To aid facilities in making sure that their programs fulfill the above requirements and goals, the Department has developed a checklist of basic elements, identified features of model programs and prepared templates for facilities to adapt to help fill the gaps in existing programs.

II. Basic Elements, Checklist and Features of Model Sharps Collection and Safe Disposal Programs

To assist facilities in fully complying with the intent of the above provisions, the following checklist reflects elements of sharps collections and safe disposal programs that should be in place at every hospital and nursing home licensed under Article 29 of the NYS Public Health Law. Features distinguishing model, or enhanced, programs follow the checklist for each element.

Elements:

1. Convenience, Access and Ease of Use

Checklist

  • Days and hours of operation are Monday through Friday, 8:00 am to 8:00 pm; Saturday and Sunday, 10:00 am to 2:00 pm
  • Specific location has been identified that is easily accessible for collection
  • Signs and directions are available to direct community residents to the collection/disposal location
  • System is in place for processing regulated medical waste that meets environmental health requirements

Features Distinguishing Model, or Enhanced, Programs

  • Convenient days and hours of operation (i.e., hours of operation offer every weekday and weekend collection)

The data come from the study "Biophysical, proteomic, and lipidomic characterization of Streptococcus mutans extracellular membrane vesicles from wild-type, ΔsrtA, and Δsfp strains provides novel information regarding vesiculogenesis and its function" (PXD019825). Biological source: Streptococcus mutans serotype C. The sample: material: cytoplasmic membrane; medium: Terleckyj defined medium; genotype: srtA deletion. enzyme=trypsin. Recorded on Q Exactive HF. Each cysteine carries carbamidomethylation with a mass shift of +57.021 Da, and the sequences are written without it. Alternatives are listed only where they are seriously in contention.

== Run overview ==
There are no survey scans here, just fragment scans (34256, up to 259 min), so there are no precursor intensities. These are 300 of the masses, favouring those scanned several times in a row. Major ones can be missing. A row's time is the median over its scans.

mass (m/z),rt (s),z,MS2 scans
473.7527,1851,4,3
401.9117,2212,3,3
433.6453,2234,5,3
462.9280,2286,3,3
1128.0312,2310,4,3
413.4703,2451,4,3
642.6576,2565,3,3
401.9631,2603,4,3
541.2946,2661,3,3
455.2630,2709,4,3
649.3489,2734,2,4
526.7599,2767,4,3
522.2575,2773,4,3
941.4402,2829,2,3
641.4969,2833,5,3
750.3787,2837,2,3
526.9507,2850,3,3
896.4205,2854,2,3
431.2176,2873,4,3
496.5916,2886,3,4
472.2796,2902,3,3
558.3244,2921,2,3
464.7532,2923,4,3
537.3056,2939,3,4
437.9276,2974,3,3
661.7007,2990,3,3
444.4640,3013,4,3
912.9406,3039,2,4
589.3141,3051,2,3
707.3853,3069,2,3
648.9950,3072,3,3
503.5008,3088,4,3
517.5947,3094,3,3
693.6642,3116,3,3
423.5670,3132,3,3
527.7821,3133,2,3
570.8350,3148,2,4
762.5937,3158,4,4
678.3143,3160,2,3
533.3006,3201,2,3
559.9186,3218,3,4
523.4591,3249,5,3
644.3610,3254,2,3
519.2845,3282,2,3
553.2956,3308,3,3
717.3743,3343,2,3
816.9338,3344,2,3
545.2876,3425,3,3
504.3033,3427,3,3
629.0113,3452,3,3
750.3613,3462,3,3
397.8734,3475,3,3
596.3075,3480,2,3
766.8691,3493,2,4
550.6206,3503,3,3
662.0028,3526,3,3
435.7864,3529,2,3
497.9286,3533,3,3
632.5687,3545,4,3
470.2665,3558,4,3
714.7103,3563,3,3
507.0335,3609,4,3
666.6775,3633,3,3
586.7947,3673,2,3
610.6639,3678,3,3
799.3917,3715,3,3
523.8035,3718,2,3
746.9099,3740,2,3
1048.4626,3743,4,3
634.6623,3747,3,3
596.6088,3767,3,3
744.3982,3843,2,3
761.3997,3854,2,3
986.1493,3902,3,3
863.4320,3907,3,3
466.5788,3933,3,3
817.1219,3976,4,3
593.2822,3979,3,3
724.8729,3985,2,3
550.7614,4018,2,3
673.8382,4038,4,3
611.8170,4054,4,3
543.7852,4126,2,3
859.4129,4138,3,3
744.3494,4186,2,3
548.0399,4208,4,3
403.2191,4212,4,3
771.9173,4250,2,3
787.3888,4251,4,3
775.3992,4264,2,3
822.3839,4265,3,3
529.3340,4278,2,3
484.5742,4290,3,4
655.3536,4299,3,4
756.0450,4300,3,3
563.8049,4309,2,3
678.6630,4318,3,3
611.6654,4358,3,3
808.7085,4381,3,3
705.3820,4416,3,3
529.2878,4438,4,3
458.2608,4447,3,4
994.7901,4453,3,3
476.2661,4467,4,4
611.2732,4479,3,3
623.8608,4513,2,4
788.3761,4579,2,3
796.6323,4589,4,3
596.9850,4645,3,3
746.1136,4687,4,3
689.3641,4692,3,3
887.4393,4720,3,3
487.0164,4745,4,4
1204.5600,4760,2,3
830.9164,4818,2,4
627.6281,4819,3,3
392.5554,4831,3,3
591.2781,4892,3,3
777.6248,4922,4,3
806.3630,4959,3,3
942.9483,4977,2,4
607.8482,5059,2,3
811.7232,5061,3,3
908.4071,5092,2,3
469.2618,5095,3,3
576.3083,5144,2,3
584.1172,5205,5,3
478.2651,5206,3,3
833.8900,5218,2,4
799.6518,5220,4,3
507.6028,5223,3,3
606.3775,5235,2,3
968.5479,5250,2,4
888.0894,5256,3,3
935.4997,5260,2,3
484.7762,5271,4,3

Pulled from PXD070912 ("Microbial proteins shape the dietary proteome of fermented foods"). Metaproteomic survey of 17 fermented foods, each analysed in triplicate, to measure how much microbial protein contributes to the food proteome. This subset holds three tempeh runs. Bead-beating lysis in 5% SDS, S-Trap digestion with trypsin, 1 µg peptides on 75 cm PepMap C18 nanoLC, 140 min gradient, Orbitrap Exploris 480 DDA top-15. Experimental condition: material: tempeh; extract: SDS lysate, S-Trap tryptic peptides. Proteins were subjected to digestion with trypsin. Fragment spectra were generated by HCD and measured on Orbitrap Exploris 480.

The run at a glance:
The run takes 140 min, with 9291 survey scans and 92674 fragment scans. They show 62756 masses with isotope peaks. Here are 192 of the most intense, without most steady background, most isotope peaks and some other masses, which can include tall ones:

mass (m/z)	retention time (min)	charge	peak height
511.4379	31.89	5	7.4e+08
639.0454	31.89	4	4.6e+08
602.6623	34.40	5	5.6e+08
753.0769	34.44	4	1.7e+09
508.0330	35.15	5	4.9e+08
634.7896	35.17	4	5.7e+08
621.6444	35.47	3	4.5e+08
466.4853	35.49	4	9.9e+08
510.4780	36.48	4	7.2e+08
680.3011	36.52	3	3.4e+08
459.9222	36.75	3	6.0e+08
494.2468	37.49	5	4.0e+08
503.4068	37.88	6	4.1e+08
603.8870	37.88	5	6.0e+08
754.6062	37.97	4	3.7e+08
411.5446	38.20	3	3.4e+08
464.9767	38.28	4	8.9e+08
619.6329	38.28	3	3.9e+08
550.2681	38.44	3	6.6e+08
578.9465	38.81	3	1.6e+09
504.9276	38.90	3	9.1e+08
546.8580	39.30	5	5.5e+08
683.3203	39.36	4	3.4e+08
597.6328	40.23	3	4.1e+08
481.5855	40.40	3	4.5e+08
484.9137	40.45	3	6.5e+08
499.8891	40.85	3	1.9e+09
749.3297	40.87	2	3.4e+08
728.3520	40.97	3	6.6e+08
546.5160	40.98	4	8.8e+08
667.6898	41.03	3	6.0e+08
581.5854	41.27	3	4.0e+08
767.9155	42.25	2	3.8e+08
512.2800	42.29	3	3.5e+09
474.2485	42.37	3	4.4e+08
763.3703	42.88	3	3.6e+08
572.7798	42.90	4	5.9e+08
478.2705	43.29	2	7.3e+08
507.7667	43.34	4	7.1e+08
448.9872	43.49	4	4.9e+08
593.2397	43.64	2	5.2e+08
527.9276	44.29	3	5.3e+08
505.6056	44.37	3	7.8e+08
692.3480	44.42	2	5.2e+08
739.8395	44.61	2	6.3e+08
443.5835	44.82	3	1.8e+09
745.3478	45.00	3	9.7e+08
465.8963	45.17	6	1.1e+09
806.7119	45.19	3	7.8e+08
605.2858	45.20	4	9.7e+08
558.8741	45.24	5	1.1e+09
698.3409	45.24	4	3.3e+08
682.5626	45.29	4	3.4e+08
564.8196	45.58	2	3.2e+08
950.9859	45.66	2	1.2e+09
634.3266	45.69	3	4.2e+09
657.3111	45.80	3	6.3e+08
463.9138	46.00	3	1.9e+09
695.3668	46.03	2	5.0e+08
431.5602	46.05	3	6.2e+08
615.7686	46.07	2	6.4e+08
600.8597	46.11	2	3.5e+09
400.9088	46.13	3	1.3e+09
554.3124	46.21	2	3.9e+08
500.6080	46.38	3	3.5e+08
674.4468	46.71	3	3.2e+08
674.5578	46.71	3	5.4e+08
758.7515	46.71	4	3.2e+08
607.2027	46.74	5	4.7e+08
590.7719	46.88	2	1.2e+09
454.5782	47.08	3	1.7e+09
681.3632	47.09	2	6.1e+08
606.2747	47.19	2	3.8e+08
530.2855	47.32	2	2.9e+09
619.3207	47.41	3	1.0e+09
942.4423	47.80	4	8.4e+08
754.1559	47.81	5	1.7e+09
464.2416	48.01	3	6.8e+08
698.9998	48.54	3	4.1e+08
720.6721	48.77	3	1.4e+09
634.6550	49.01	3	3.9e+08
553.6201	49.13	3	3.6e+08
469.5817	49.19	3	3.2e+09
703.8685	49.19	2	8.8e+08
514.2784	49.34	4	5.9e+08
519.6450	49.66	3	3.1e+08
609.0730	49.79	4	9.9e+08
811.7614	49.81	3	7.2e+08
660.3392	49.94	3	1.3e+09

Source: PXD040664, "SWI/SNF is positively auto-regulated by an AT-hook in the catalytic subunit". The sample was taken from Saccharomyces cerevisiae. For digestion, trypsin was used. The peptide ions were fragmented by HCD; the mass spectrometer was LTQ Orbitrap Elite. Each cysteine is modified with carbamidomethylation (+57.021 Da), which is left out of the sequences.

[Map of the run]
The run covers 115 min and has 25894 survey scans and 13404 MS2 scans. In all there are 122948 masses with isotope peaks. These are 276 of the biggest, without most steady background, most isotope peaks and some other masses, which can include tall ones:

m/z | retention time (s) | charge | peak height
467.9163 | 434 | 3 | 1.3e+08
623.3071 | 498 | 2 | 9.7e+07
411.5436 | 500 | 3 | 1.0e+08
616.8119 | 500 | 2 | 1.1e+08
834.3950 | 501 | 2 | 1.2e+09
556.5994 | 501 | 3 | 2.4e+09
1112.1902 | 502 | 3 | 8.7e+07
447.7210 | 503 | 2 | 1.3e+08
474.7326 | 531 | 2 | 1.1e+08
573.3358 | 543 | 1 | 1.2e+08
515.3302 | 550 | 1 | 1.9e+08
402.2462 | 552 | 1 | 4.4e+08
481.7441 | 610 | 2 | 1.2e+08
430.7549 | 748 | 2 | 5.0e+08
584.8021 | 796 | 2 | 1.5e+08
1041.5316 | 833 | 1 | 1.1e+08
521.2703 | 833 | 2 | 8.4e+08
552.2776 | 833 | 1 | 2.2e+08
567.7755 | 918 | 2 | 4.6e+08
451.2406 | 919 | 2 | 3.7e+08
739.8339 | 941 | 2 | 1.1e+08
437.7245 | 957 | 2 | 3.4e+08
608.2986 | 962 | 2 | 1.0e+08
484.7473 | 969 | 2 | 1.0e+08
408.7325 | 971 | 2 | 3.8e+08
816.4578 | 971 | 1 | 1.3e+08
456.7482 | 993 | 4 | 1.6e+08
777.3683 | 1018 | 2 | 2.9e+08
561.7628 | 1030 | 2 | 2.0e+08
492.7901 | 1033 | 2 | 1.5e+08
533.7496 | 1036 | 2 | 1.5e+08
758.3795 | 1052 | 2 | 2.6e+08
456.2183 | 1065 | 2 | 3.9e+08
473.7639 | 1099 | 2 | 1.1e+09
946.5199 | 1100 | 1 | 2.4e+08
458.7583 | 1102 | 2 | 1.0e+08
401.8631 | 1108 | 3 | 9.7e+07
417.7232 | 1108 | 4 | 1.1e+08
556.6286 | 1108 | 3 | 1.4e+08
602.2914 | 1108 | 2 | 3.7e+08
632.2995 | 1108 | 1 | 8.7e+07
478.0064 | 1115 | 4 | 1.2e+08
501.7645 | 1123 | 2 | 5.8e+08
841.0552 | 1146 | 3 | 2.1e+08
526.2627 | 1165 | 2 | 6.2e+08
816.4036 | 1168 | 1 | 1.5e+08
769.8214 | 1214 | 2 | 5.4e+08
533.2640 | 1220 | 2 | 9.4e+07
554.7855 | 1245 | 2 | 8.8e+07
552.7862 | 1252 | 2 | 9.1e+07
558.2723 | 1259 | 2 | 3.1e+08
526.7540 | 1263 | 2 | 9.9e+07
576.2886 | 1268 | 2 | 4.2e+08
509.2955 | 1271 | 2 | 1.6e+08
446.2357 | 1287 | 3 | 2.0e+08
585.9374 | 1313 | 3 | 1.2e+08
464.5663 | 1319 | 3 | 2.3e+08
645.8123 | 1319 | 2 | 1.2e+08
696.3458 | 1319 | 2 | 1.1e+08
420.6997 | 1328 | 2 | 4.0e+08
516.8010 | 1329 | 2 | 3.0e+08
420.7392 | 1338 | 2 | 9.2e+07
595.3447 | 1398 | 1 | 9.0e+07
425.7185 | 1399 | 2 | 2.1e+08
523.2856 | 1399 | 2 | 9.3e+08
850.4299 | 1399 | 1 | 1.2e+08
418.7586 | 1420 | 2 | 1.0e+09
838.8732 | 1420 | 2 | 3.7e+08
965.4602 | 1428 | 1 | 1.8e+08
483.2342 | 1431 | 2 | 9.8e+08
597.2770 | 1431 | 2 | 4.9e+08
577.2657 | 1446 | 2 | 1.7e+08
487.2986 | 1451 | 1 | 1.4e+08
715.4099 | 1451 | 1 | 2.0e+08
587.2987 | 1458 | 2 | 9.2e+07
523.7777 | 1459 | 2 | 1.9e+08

• Clear signage and directions to collection/disposal location
  • Easily accessible location for collection/disposal (i.e., entry way, emergency room, lobby)
  • Minimal, easy-to-follow requirements for packaging sharps disposed of by community residents (e.g., variety of packaging/containers)
  • No requirements for providing self-identifying information
  • Minimal steps for disposal (i.e., one stop, anonymous disposal with limited staff contact"
  • Extended hours of operation (e.g., 7 days per week, including evening and weekend hours)
  • Multiple locations, including off-site, for collection
  • Community partnerships for off-site collection (e.g., hospital picks up sharps collected at off-site locations such as pharmacies or health and human service agencies that do not already have regulated medical waste)
  • Availability of sharps containers free or for a nominal fee for outpatients and community residents (e.g., provided by health care facility, health care providers, pharmacies)
  • Use of sharps collection drop box or "kiosk" in convenient monitored location (e.g., lobby, emergency room, outdoors) with no staff contact necessary for depositing used sharps

2. Community Information and Program Promotion

  • Persons receiving inpatient or outpatient services from the facility who already do or who will use syringes, needles, lancets or other sharps are educated about the importance of safe disposal and are informed that they can return any used sharps to the facility for safe disposal.
  • Community residents have been informed regarding availabilit6y of the program (e.g., program brochure, signage at facility location, news release to area media)

Features Distinguishing Model, or Enhanced, Programs